Goodbye for 2022

Our last Monarch for 2022

We successfully raised nine (9) Monarch butterflies this season, leaving us feeling, “Let’s do more in 2023.” Today’s post cover is a portrait of the last. She flew yesterday, September 23rd, forty (40) feet up to the oak tree shading the back yard, lost to us in the leaves.

Her chrysalis is the second from right in the following family photograph.

Here are two videos of our last 2022 Monarch to emerge and the first.

Emergence of a Monarch butterfly from a chrysalis 4K UHD with relaxing music. A caterpillar attached itself with silk to hang by its two rear legs to transform to a green chrysalis. Fourteen days later the chrysalis shell becomes translucent. Inside the chrysalis the Monarch butterfly moves to shed the shell. The released insect’s abdomen pumps fluid, expanding the crumpled wings. The entire process takes twenty minutes, compressed in this video to about six (6) minutes.

A real time film of our first 2022 Monarch Butterfly emerging from the chrysalis, then expanding its wings in 4K UHD with relaxing music. The process takes twenty (20) minutes.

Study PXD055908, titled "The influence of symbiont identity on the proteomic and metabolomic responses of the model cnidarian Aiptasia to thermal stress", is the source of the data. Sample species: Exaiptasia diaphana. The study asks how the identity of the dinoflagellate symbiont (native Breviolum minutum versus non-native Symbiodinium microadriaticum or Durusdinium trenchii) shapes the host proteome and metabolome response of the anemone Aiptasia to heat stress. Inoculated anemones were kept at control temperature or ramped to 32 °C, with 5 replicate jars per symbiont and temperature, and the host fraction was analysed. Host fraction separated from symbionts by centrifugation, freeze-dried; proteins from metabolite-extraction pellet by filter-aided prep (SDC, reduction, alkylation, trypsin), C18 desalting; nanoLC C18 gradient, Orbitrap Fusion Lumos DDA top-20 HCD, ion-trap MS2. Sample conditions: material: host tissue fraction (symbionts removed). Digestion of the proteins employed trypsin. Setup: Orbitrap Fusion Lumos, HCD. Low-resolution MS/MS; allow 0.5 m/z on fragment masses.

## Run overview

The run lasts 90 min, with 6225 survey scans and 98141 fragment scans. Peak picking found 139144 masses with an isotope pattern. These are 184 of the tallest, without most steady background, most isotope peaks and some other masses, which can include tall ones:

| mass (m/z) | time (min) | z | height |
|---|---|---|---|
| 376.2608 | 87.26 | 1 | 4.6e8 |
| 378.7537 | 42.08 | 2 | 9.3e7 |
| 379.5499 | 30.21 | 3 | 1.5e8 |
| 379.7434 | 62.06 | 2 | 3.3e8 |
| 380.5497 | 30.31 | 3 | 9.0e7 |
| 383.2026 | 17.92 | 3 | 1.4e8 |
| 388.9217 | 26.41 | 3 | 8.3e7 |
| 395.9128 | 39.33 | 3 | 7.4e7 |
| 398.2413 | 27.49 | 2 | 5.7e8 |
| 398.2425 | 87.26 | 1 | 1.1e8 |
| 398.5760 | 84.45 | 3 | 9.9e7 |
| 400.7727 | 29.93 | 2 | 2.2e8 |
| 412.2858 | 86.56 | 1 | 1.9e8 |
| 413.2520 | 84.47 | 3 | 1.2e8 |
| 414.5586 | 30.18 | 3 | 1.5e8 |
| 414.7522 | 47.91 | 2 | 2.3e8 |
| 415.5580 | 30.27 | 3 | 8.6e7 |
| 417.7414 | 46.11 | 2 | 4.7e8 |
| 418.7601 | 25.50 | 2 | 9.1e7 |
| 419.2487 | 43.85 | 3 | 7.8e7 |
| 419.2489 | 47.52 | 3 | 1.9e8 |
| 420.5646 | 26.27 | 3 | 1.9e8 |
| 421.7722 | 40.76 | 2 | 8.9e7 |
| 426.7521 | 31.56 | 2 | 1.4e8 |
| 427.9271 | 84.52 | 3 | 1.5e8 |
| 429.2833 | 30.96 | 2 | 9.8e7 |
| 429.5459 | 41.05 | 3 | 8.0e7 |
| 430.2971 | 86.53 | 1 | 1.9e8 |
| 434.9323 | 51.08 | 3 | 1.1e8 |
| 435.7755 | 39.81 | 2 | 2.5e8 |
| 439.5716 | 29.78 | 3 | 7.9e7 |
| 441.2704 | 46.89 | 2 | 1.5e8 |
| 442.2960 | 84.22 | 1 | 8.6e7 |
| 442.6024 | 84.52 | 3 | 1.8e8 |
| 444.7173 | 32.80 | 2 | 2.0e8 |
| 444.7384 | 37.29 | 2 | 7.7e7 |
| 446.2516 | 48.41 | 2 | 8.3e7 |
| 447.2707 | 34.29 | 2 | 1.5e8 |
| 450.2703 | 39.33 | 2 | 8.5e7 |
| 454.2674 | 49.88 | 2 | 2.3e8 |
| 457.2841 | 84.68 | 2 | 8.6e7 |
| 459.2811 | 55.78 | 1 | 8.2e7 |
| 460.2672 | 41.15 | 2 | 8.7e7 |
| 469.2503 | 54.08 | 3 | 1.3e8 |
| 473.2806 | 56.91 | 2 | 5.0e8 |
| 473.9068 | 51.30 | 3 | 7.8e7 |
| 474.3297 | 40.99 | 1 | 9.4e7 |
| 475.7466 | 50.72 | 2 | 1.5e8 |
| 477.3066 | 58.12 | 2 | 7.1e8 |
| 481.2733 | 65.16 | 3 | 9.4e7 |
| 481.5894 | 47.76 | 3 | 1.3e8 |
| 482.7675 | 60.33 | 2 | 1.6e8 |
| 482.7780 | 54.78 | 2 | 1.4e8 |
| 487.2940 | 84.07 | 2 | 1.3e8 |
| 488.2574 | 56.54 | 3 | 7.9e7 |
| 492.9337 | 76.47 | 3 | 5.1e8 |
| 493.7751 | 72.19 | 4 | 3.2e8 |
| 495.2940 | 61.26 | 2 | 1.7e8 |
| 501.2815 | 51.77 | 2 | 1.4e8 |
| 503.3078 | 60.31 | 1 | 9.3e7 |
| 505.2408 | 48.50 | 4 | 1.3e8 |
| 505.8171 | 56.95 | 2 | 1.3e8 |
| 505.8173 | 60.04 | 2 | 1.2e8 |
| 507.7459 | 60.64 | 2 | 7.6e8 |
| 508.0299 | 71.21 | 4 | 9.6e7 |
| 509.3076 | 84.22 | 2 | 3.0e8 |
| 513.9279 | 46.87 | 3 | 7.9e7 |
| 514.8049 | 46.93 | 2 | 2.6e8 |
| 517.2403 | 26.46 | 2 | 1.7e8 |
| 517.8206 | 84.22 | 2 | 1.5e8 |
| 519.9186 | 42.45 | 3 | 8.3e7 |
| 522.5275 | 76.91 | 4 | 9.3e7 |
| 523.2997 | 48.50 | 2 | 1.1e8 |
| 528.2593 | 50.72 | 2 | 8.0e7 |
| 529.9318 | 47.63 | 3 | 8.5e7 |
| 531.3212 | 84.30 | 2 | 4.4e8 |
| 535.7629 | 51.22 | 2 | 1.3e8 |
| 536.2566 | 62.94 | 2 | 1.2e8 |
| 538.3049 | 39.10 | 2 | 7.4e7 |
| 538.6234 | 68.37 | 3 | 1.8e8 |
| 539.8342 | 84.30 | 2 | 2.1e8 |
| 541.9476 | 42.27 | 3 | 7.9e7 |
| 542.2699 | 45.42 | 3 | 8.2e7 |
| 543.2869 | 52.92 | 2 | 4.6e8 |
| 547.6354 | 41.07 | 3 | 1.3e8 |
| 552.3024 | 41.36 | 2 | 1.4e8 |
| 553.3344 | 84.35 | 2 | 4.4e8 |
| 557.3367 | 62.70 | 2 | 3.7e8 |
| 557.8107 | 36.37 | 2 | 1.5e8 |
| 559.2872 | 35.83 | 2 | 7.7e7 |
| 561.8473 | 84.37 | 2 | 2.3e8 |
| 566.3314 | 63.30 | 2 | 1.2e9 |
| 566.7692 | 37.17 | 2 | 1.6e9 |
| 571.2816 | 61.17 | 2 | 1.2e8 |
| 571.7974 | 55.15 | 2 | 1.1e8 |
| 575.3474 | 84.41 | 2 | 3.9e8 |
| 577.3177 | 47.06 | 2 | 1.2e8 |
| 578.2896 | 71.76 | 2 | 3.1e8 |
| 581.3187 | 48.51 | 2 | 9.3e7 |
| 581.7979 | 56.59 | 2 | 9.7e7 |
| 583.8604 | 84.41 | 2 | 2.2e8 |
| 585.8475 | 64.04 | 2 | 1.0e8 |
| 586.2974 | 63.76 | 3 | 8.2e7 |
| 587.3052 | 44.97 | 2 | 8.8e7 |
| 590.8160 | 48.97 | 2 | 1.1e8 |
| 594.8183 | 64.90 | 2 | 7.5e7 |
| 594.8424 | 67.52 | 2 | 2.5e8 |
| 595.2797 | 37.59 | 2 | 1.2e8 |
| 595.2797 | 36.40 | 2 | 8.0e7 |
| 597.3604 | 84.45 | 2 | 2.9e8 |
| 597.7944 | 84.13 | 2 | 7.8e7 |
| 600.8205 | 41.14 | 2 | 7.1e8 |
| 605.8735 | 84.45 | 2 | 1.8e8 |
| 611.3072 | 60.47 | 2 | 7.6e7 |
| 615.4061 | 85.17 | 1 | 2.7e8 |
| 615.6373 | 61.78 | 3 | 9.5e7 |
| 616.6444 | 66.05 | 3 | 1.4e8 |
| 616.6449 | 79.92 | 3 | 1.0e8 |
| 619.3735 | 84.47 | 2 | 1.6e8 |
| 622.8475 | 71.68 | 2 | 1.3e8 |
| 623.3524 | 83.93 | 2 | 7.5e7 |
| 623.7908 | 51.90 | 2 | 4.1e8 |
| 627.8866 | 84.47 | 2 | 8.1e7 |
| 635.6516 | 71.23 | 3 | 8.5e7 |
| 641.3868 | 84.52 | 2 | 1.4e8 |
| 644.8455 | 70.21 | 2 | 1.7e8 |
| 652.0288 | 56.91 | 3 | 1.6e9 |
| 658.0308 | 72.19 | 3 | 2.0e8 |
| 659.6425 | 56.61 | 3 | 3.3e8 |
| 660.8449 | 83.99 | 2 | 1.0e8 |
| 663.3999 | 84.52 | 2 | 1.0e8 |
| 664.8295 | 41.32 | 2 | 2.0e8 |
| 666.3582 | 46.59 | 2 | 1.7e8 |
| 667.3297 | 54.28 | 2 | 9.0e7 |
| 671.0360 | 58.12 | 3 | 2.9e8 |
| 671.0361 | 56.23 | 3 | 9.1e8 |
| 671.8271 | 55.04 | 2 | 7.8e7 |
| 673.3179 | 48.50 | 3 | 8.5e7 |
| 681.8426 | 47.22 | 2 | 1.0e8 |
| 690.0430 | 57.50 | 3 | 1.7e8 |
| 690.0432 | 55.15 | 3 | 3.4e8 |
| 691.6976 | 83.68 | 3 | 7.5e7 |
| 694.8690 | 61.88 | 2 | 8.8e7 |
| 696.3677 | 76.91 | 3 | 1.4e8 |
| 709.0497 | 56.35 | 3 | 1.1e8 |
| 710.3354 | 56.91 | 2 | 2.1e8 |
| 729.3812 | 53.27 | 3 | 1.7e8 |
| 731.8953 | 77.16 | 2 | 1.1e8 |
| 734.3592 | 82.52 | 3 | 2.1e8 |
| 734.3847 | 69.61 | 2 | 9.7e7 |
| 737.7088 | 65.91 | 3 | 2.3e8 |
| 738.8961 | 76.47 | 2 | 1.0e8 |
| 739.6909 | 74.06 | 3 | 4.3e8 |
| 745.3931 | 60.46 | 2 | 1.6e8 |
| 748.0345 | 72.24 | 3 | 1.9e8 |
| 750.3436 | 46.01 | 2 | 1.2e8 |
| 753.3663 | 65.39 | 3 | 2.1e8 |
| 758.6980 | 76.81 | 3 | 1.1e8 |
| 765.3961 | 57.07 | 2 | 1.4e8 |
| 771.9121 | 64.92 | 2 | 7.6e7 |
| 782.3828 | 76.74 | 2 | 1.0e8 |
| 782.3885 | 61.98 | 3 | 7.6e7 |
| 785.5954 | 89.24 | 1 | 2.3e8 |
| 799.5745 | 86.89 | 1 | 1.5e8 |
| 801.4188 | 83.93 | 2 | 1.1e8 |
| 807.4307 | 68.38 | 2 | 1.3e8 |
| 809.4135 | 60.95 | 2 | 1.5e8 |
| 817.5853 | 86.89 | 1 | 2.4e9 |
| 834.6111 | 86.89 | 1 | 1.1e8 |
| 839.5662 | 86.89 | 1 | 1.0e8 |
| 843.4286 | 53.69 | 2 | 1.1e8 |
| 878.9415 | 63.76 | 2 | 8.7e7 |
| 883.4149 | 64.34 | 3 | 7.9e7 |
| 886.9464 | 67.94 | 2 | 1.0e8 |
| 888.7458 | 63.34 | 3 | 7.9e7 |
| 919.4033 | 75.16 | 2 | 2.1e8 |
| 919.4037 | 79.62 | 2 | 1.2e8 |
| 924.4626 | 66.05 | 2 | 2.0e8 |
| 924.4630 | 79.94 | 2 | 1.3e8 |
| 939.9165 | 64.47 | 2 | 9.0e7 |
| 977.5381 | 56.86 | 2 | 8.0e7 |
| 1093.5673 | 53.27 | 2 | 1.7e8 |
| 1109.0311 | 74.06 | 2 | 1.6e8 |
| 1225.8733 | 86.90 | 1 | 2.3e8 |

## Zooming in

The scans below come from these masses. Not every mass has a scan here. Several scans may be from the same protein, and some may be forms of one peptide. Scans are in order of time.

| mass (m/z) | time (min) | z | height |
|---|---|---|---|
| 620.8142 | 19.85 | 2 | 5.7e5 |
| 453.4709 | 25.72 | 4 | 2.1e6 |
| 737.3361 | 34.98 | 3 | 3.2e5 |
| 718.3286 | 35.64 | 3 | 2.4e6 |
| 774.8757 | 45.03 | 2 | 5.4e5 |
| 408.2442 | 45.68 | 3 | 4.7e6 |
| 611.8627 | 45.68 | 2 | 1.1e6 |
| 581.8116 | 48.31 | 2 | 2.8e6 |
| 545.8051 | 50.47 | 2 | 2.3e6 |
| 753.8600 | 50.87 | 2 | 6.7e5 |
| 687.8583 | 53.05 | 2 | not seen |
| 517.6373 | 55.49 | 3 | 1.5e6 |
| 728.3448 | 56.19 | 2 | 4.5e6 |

The butterfly emerges from the chrysalis about fourteen (14) days after setting. To the photographer needing to capture the moment a signal is the green, jewel-like chrysalis turns transparent, apparently darkening to reveal the compressed form of the butterfly. It can be hours before the insect breaks free, the Canon EOS 5D Mark IV dslr camera is used for this. I set it on a Manfrotto BeFree Carbon Fiber tripod (with ball head), a Canon EF 100mm f/2.8L macro lens for optics. The Mark IV has WIFI and HD video capabilities, so I connected the camera to an Apple IPhone 7 using Canon software. Monitoring the transparent chrysalis in real time, I continually reset the video from the IPhone until the butterfly emerged. I used AVS video editor software to produce the film for YouTube publication.

Copyright 2022 Michael Stephen Wills All Rights Reserved

Monarch Ready to Fly

Five wait off stage for their turn to fly.

This Monarch butterfly emerged from the chrysalis a few moments ago. A minimum of two hours is required for the wings to harden before release to the wild.

Five wait off stage for their turn to fly.

Rainy weather forced us to leave her resting a full 24 hours.

Here are two videos of a Monarch release from 2020.

Copyright 2022 Michael Stephen Wills All Rights Reserved